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Jamaica swept the podium during the women’s 100-metre sprint at the Eugene World Athletics Championships in Oregon this summer. Shelly-Ann Fraser-Pryce, Shericka Jackson, and Elaine Thompson Herah will toe the line again Friday, August 26 in Lausanne, Switzerland in an attempt to go 1-2-3 once again.
Another double for the books Happy Independence Jamaica. Thanks to all my supporters ❤️ stay tuned more to come 📝.— Elaine Thompson-Herah (@FastElaine) August 6, 2022
#hiswill #hisglory #history #historybook #fearless #motivated #puma #ncb #flow #pumawoman #double pic.twitter.com/ERUJGRP3tP
The race is expected to be a preview of the Diamond League finale taking place on Sept. 7-8 in Zurich, Switzerland.
The race should be electric as Fraser-Pryce, with her season-best, world-leading time of 10.62 seconds (Monaco), will be racing to extend her unbeaten run and possibly get below 10.6 seconds.
Jackson, who finished second in Monaco with a season and personal best 10.71 performance, will be looking to cap a busy 2022 with a win. Thompson Herah has a season-best of 10.79. She is coming off a brilliant show at the Birmingham Commonwealth Games.
False start rule to be addressed
World Athletics Council member Antti Pihlakoski is calling for the rules governing reaction times to be addressed. This is after the controversial disqualification of American Devon Allen from the 110-metres hurdles final at the Eugene World Championships in Oregon.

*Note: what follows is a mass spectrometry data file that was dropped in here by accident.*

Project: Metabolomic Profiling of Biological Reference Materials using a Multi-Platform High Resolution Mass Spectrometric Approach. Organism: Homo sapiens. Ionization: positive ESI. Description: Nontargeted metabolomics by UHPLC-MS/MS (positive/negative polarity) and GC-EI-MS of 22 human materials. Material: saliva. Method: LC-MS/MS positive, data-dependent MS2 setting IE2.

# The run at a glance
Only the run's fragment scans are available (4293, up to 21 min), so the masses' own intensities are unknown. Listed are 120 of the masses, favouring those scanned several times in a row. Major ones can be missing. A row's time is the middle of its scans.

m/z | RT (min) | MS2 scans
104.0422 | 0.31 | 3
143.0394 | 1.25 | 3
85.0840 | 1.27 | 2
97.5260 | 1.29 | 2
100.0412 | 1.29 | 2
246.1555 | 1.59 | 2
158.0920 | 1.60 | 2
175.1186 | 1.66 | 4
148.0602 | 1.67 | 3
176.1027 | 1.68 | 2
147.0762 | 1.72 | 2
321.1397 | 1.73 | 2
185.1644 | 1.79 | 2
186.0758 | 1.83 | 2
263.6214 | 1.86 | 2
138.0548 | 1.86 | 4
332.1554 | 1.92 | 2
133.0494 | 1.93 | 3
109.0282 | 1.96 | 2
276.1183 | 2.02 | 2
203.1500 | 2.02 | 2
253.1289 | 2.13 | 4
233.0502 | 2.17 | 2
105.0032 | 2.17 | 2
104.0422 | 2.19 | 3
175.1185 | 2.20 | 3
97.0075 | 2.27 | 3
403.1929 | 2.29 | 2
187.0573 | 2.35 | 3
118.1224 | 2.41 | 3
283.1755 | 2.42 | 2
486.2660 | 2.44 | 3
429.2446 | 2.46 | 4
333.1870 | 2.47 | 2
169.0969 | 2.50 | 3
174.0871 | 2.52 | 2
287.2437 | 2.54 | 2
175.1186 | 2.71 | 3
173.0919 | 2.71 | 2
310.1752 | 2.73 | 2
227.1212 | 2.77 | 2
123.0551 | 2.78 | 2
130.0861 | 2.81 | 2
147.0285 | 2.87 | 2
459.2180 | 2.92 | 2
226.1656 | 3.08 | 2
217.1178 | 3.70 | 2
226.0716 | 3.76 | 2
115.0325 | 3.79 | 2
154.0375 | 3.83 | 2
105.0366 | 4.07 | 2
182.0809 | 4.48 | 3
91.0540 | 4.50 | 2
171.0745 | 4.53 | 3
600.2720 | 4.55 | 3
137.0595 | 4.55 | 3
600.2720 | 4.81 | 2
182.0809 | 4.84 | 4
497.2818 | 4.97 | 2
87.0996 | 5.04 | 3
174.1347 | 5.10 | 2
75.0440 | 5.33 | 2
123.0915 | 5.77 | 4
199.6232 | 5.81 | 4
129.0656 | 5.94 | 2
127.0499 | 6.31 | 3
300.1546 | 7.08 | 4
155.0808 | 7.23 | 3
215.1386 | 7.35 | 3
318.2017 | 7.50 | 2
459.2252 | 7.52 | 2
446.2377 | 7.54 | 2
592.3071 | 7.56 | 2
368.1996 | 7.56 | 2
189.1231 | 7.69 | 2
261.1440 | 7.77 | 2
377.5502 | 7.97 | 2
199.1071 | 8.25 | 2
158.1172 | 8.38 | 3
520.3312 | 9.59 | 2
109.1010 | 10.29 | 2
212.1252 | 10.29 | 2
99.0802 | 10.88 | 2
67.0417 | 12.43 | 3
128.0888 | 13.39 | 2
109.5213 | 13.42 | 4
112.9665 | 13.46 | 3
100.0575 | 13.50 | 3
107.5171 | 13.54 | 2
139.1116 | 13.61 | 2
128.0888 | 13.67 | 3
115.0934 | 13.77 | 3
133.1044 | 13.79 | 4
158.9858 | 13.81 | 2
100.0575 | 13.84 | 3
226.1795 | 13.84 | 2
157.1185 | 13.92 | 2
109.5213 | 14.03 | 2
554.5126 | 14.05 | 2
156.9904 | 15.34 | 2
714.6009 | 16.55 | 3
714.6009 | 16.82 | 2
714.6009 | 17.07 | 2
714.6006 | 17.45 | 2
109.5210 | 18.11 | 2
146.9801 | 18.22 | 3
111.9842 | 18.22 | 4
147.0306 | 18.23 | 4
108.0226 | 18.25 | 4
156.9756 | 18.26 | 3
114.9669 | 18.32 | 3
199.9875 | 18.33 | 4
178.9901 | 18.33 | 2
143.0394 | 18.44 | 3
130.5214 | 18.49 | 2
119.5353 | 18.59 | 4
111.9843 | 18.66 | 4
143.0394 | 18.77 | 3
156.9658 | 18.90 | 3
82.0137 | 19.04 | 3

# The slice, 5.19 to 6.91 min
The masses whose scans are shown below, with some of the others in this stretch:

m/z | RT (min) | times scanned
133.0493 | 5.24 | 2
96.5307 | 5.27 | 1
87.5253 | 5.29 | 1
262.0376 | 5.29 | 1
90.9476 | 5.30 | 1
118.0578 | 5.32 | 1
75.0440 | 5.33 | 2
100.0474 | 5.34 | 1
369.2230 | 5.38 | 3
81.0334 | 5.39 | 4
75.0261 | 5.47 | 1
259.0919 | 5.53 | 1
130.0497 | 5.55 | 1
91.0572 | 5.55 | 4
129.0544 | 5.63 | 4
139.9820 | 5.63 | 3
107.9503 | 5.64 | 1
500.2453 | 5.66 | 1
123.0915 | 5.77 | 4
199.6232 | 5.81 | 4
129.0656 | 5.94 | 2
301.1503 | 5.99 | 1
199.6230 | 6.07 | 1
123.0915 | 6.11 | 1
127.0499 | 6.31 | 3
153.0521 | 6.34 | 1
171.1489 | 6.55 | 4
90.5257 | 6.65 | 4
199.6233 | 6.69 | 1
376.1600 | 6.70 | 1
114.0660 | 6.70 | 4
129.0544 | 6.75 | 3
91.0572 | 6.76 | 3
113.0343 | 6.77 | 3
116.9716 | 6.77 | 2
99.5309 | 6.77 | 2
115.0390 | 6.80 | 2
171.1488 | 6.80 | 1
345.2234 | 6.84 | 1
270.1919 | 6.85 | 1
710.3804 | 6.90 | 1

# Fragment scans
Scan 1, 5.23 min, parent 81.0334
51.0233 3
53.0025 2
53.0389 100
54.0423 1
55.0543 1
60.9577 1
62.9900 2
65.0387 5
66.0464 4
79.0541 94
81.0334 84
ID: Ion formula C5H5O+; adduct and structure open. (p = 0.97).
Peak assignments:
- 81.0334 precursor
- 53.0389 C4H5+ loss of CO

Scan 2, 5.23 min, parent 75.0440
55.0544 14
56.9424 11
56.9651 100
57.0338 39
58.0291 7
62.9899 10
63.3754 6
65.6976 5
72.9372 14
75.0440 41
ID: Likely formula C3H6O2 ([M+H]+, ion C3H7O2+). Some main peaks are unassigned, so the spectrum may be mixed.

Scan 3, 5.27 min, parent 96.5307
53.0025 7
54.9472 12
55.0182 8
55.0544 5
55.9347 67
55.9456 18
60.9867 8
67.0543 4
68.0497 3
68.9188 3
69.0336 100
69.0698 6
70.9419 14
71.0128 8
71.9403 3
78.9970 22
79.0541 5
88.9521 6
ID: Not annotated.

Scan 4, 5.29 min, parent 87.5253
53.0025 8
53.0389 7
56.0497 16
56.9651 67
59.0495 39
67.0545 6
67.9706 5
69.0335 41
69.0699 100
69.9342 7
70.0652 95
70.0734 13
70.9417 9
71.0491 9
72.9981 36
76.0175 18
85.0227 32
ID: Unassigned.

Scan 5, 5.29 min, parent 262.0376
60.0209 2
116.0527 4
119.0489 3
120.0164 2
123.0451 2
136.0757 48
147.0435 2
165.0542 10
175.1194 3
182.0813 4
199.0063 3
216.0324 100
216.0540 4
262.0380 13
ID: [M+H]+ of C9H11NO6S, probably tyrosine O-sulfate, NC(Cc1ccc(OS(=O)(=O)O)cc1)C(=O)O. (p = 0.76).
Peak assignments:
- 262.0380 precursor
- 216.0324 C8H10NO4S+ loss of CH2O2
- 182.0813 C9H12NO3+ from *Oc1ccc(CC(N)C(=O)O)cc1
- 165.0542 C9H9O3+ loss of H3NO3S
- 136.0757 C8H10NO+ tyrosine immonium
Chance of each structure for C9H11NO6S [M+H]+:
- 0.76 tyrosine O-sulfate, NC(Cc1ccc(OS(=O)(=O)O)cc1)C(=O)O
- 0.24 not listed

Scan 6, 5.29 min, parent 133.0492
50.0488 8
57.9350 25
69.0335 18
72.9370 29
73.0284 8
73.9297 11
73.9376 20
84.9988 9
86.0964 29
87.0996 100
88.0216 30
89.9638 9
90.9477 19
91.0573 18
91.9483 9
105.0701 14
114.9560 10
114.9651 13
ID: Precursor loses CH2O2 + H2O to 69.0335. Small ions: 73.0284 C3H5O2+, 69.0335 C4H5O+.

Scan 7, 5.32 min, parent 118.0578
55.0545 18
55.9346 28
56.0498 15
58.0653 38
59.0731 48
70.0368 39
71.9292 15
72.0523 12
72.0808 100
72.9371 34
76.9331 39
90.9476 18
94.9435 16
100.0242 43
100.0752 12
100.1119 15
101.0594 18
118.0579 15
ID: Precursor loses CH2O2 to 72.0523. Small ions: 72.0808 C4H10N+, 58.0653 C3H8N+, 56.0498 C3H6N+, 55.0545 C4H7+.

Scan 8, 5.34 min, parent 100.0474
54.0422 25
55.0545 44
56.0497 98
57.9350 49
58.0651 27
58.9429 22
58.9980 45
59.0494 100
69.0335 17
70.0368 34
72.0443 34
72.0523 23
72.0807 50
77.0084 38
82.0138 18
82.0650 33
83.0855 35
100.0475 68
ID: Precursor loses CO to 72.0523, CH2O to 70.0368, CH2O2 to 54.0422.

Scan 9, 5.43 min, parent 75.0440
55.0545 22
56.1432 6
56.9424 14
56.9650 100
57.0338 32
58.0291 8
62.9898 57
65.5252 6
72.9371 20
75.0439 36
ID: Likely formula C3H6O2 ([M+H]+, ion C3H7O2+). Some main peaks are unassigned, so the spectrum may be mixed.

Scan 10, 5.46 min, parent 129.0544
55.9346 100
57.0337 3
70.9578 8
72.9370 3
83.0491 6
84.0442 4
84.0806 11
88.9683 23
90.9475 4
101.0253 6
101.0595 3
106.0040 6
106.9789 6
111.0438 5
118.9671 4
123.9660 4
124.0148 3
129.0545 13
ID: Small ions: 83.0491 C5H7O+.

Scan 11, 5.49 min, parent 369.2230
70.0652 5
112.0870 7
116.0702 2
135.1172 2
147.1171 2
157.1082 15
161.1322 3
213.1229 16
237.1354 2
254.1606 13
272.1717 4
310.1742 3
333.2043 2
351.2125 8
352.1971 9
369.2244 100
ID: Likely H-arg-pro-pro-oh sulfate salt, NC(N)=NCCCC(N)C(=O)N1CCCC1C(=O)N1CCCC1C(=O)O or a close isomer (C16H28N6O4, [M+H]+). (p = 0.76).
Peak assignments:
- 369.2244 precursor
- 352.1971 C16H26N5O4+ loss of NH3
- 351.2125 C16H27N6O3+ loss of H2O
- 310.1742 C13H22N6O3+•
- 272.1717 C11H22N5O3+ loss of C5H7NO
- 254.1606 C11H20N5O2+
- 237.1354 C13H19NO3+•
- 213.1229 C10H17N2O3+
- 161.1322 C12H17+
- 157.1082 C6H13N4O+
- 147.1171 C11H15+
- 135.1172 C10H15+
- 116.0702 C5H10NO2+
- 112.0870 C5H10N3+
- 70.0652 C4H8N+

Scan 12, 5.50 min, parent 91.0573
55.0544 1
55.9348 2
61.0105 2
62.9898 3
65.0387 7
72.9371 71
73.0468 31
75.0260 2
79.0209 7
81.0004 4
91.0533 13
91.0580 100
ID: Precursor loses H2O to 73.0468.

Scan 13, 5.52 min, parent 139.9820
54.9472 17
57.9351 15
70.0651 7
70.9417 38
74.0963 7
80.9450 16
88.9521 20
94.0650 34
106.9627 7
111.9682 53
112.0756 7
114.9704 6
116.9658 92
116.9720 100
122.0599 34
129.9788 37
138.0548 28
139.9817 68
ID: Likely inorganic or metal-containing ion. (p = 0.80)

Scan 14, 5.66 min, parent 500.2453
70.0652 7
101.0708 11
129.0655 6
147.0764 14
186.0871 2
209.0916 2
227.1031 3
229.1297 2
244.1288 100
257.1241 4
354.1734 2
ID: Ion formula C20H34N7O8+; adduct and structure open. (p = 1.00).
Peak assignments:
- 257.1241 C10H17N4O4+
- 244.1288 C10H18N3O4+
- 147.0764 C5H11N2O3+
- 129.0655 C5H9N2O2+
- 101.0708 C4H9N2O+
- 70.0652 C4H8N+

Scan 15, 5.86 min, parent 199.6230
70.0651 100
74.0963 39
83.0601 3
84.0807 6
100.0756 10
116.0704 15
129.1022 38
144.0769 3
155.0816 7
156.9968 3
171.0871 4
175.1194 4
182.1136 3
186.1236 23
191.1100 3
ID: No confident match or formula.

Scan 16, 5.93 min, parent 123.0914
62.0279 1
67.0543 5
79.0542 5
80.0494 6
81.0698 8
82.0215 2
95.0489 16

Allen false started by 0.001 of a second at the World Athletics Championships.
The governing body’s regulations require athletes to have a minimum reaction time of 0.10 of a second recorded electronically.
It is a terrible rule. Athletes, media, coaches and fans have voiced the opinion that the rule is antiquated.
Therefore, Pihlakoski has revealed that he is asking for an investigation into the meet.
Check it out! Not the ending I wanted but the story continues https://t.co/8p1SgLxN4Q— Devon Allen (@DevonAllen13) July 20, 2022
“I have requested a related explanation and a change to the reaction time rule,” said Pihlakoski.
The World Championships being held for the first time in the U.S. had an opportunity to showcase the 110m hurdles to non-athletics fans, as Allen signed a three-year contract with the National Football League’s Philadelphia Eagles. He competed at the University of Oregon. NFL fans, especially in Oregon and Pennsylvania were likely very curious about his sprint speed. It was an opportunity lost.